Business groups are urging the California Supreme Court to limit the scope of a recent decision that redefined the standard for whether a worker is a contractor or employee and opened a door to substantial penalties for companies.
The delivery company Dynamex Operations West Inc. and two business advocates have asked the court to not retroactively apply the decision, which set a more rigid worker classification standard that makes it harder for gig-economy companies and others to call their workers independent contractors.
The consequences of the April 30 ruling could be wide for gig-economy companies that rely on contractors, who unlike many employees are not entitled to benefits such as minimum wage, health care or collective bargaining rights. Management-side lawyers predicted a flood of litigation in the aftermath of the decision.
“Retroactive application could void existing contractual relationships statewide,” Dynamex’s lawyers at Littler Mendelson and McDermott Will & Emery wrote in a petition filed this week at the California Supreme Court. “It could require relitigation of independent contractor/employee issues in administrative agencies and courts. None of this would be consistent with orderly administration of justice.”
Lawyers for Dynamex called the California Supreme Court decision “a fundamental change to substantive law.”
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The Employers Group, represented by Jones Day‘s George Howard Jr., told the court in a brief that “many California employers have relied in good faith for years if not decades” to meet the classification standards set by a 1989 case. Howard said the California Supreme Court’s ruling “establishes a test for independent contractor status materially different from prior law and one which was not reasonably foreseeable.”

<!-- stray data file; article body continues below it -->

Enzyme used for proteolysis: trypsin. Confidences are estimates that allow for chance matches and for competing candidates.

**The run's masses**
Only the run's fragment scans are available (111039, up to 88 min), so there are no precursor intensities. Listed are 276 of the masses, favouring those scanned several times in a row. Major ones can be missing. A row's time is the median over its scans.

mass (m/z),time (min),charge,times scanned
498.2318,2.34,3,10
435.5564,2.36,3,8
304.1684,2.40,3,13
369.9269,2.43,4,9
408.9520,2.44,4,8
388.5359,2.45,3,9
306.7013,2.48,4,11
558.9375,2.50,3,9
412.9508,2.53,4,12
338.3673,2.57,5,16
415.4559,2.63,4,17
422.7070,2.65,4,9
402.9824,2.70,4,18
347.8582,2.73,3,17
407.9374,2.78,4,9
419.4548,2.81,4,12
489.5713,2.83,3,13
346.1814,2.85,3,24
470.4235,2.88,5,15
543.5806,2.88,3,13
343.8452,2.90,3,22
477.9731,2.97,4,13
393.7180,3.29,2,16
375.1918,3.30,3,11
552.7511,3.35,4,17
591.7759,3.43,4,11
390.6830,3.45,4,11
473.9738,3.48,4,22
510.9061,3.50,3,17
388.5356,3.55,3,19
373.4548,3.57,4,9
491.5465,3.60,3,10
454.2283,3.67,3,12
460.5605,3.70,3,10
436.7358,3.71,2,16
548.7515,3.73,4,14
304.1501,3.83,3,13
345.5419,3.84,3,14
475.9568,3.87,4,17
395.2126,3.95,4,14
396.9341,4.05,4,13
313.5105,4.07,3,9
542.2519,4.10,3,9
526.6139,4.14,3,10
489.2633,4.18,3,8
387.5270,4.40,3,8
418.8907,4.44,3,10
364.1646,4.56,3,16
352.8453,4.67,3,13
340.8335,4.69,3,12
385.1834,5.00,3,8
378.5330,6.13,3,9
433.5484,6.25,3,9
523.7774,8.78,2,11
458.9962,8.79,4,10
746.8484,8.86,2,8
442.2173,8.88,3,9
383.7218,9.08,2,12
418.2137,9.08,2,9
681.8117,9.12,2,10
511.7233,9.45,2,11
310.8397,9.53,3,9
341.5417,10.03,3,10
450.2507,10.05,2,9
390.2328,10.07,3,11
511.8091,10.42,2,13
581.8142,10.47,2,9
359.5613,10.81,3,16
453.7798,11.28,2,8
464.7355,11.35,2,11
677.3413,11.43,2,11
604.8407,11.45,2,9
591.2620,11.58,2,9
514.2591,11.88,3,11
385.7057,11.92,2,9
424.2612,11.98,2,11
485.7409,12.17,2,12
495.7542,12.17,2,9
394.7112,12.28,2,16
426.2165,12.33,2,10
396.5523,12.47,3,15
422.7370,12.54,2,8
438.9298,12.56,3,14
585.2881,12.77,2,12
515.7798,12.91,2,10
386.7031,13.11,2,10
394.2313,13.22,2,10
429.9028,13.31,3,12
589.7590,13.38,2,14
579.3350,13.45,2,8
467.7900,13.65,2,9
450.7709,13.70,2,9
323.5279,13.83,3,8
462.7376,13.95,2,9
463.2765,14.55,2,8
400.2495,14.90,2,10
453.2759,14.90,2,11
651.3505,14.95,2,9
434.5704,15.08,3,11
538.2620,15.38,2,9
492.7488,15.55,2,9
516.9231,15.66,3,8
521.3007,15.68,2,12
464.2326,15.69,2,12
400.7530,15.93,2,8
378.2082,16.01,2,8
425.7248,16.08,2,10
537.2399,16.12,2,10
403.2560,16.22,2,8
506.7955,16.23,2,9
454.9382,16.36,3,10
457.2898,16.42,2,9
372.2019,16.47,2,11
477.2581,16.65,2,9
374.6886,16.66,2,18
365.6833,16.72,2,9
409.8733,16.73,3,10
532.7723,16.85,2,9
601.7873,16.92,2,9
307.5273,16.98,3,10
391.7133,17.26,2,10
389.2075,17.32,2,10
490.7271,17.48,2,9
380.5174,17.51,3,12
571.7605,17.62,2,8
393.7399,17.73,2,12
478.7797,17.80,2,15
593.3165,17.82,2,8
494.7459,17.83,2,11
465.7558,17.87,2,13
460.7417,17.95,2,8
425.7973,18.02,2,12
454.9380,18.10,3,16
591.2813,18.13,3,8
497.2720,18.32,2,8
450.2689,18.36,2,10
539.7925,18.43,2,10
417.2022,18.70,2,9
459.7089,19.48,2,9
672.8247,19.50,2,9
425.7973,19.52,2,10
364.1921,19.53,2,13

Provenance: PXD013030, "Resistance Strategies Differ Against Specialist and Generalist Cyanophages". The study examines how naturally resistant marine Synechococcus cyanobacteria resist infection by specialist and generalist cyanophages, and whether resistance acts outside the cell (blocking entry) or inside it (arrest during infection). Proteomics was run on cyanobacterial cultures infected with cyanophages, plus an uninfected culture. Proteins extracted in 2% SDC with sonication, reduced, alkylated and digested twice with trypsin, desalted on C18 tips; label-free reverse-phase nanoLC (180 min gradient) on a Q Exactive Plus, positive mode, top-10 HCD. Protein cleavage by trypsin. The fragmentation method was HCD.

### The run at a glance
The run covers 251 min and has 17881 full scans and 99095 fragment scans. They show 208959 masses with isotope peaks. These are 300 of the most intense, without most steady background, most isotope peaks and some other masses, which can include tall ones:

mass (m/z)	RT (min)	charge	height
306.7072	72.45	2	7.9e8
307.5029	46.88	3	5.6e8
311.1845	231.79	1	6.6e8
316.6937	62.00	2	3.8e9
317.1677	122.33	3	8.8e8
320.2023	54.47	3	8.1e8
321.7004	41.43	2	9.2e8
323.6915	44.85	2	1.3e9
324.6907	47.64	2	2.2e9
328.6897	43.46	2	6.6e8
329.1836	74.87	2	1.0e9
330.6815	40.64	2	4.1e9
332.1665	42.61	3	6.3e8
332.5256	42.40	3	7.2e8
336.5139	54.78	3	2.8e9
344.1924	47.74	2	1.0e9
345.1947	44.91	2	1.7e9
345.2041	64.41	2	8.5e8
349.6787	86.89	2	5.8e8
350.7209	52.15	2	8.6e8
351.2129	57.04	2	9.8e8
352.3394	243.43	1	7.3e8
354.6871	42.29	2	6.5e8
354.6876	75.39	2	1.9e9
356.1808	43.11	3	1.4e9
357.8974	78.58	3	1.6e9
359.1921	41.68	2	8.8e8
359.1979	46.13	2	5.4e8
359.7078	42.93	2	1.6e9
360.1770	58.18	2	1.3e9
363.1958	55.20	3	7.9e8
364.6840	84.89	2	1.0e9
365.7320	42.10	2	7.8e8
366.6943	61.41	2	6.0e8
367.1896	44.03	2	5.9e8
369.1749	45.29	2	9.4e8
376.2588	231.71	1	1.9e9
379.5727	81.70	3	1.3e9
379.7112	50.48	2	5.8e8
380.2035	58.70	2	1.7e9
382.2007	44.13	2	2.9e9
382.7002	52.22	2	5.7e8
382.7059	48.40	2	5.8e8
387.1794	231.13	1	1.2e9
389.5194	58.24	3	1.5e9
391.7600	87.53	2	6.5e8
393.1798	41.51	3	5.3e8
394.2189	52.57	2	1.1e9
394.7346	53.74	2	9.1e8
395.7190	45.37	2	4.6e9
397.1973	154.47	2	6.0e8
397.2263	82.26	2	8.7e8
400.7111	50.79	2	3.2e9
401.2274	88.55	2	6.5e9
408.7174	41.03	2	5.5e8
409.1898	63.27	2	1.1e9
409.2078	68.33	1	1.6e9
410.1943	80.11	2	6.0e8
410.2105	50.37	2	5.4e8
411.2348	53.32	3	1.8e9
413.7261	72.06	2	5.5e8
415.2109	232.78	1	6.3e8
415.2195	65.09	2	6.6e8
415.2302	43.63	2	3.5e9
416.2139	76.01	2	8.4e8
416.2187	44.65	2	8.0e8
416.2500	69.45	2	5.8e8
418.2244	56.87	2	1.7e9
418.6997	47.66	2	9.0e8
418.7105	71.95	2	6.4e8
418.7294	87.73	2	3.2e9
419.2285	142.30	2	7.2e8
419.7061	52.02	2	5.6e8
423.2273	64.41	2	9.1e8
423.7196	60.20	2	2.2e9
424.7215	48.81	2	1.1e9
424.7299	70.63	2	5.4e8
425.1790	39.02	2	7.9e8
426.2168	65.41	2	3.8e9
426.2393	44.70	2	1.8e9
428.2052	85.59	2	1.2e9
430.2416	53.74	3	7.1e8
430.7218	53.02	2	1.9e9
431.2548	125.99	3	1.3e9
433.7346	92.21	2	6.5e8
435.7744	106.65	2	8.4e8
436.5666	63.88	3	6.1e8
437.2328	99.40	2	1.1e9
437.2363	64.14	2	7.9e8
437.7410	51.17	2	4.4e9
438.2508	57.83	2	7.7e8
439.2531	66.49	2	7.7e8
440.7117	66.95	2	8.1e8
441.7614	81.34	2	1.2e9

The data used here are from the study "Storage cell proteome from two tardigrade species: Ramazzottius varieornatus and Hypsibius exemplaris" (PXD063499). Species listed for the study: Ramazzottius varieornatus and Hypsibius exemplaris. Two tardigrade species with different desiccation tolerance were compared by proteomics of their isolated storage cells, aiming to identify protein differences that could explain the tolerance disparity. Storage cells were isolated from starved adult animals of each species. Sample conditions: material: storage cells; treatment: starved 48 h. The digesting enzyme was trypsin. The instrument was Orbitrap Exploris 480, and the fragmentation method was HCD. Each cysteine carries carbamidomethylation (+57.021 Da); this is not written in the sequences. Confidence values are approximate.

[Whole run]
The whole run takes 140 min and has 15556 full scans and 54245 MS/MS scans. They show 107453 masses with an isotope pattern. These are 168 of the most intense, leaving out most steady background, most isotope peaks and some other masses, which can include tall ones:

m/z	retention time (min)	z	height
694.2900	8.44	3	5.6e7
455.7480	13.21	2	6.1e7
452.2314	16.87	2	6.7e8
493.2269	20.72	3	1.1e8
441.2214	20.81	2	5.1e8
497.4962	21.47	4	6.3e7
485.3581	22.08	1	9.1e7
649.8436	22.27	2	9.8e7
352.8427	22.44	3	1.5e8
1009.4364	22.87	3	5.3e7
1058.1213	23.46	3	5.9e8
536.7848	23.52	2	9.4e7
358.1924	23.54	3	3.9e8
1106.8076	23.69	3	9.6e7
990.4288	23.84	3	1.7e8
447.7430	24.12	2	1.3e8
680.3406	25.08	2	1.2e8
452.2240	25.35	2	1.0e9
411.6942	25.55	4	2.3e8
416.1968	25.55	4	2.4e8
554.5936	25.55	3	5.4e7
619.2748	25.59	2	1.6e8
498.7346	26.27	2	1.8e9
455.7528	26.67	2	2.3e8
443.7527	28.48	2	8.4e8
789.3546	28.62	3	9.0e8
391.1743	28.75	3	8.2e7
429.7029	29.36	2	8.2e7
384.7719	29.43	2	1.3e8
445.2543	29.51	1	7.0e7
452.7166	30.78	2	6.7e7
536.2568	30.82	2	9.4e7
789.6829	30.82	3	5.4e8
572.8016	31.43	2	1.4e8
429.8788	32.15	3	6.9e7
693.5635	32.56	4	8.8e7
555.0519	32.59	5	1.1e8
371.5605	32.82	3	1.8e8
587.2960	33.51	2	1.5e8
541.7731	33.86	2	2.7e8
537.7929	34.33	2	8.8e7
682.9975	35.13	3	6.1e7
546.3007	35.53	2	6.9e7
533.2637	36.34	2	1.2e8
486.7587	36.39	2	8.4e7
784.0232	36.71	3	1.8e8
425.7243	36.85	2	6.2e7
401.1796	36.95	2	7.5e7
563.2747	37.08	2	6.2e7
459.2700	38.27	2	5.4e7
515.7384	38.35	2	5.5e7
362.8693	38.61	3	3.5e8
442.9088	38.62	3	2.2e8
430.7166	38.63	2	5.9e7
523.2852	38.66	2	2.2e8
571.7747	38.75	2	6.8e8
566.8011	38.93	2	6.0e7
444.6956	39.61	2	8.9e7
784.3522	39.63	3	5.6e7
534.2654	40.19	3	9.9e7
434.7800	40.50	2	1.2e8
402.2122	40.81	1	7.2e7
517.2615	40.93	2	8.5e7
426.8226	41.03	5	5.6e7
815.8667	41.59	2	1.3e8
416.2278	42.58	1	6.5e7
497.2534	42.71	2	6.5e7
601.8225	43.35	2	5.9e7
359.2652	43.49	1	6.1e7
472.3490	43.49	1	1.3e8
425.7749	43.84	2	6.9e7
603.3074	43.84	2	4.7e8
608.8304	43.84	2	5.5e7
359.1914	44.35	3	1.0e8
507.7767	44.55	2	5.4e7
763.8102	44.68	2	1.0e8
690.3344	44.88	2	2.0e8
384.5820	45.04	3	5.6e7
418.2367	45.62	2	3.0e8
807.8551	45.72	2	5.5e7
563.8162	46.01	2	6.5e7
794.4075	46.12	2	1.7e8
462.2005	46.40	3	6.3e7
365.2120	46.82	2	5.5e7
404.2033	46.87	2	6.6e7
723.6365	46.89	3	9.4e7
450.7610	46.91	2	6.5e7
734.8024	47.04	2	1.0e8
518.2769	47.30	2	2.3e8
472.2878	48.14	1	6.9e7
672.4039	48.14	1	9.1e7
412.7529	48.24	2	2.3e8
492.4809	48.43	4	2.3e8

The California Employment Law Council, represented as an amicus by Orrick, Herrington & Sutcliffe, also asked the court for clarification.
Paul Hastings partner Paul Grossman, general counsel to the employment council, told the court in a letter that applying the ruling retroactively would “not only be unfair to law-abiding employers who based classification decisions” on the previous test, but also “to the extent that it imposed liability on such law-abiding employers.” Grossman wrote: “These law-abiding employers should not now face mammoth retroactive liability.”
Meanwhile, the on-demand food delivery company Grubhub Inc., represented by Gibson, Dunn & Crutcher, took a similar stance in resisting the push by a former worker to quickly apply the decision to a pending worker classification dispute in the U.S. Court of Appeals for the Ninth Circuit.
The worker is fighting in the appeals court to overturn a judge whose ruling in February supported Grubhub’s classification of its workers as contractors, not employees.
Shannon Liss-Riordan, the Boston-based lawyer who represents the Grubhub worker, has urged the Ninth Circuit to return the case to the trial court for further review in the wake of the ruling.
“Notably, the Dynamex decision makes clear that California’s adoption of the ABC test is a reinterpretation of existing law, and thus the decision will apply retroactively, including to plaintiff in this case,” Liss-Riordan wrote in a court filing on May 4.
Two new worker classification lawsuits Liss-Riordan filed against Postmates Inc. and Lyft Inc. embraced the California Supreme Court ruling.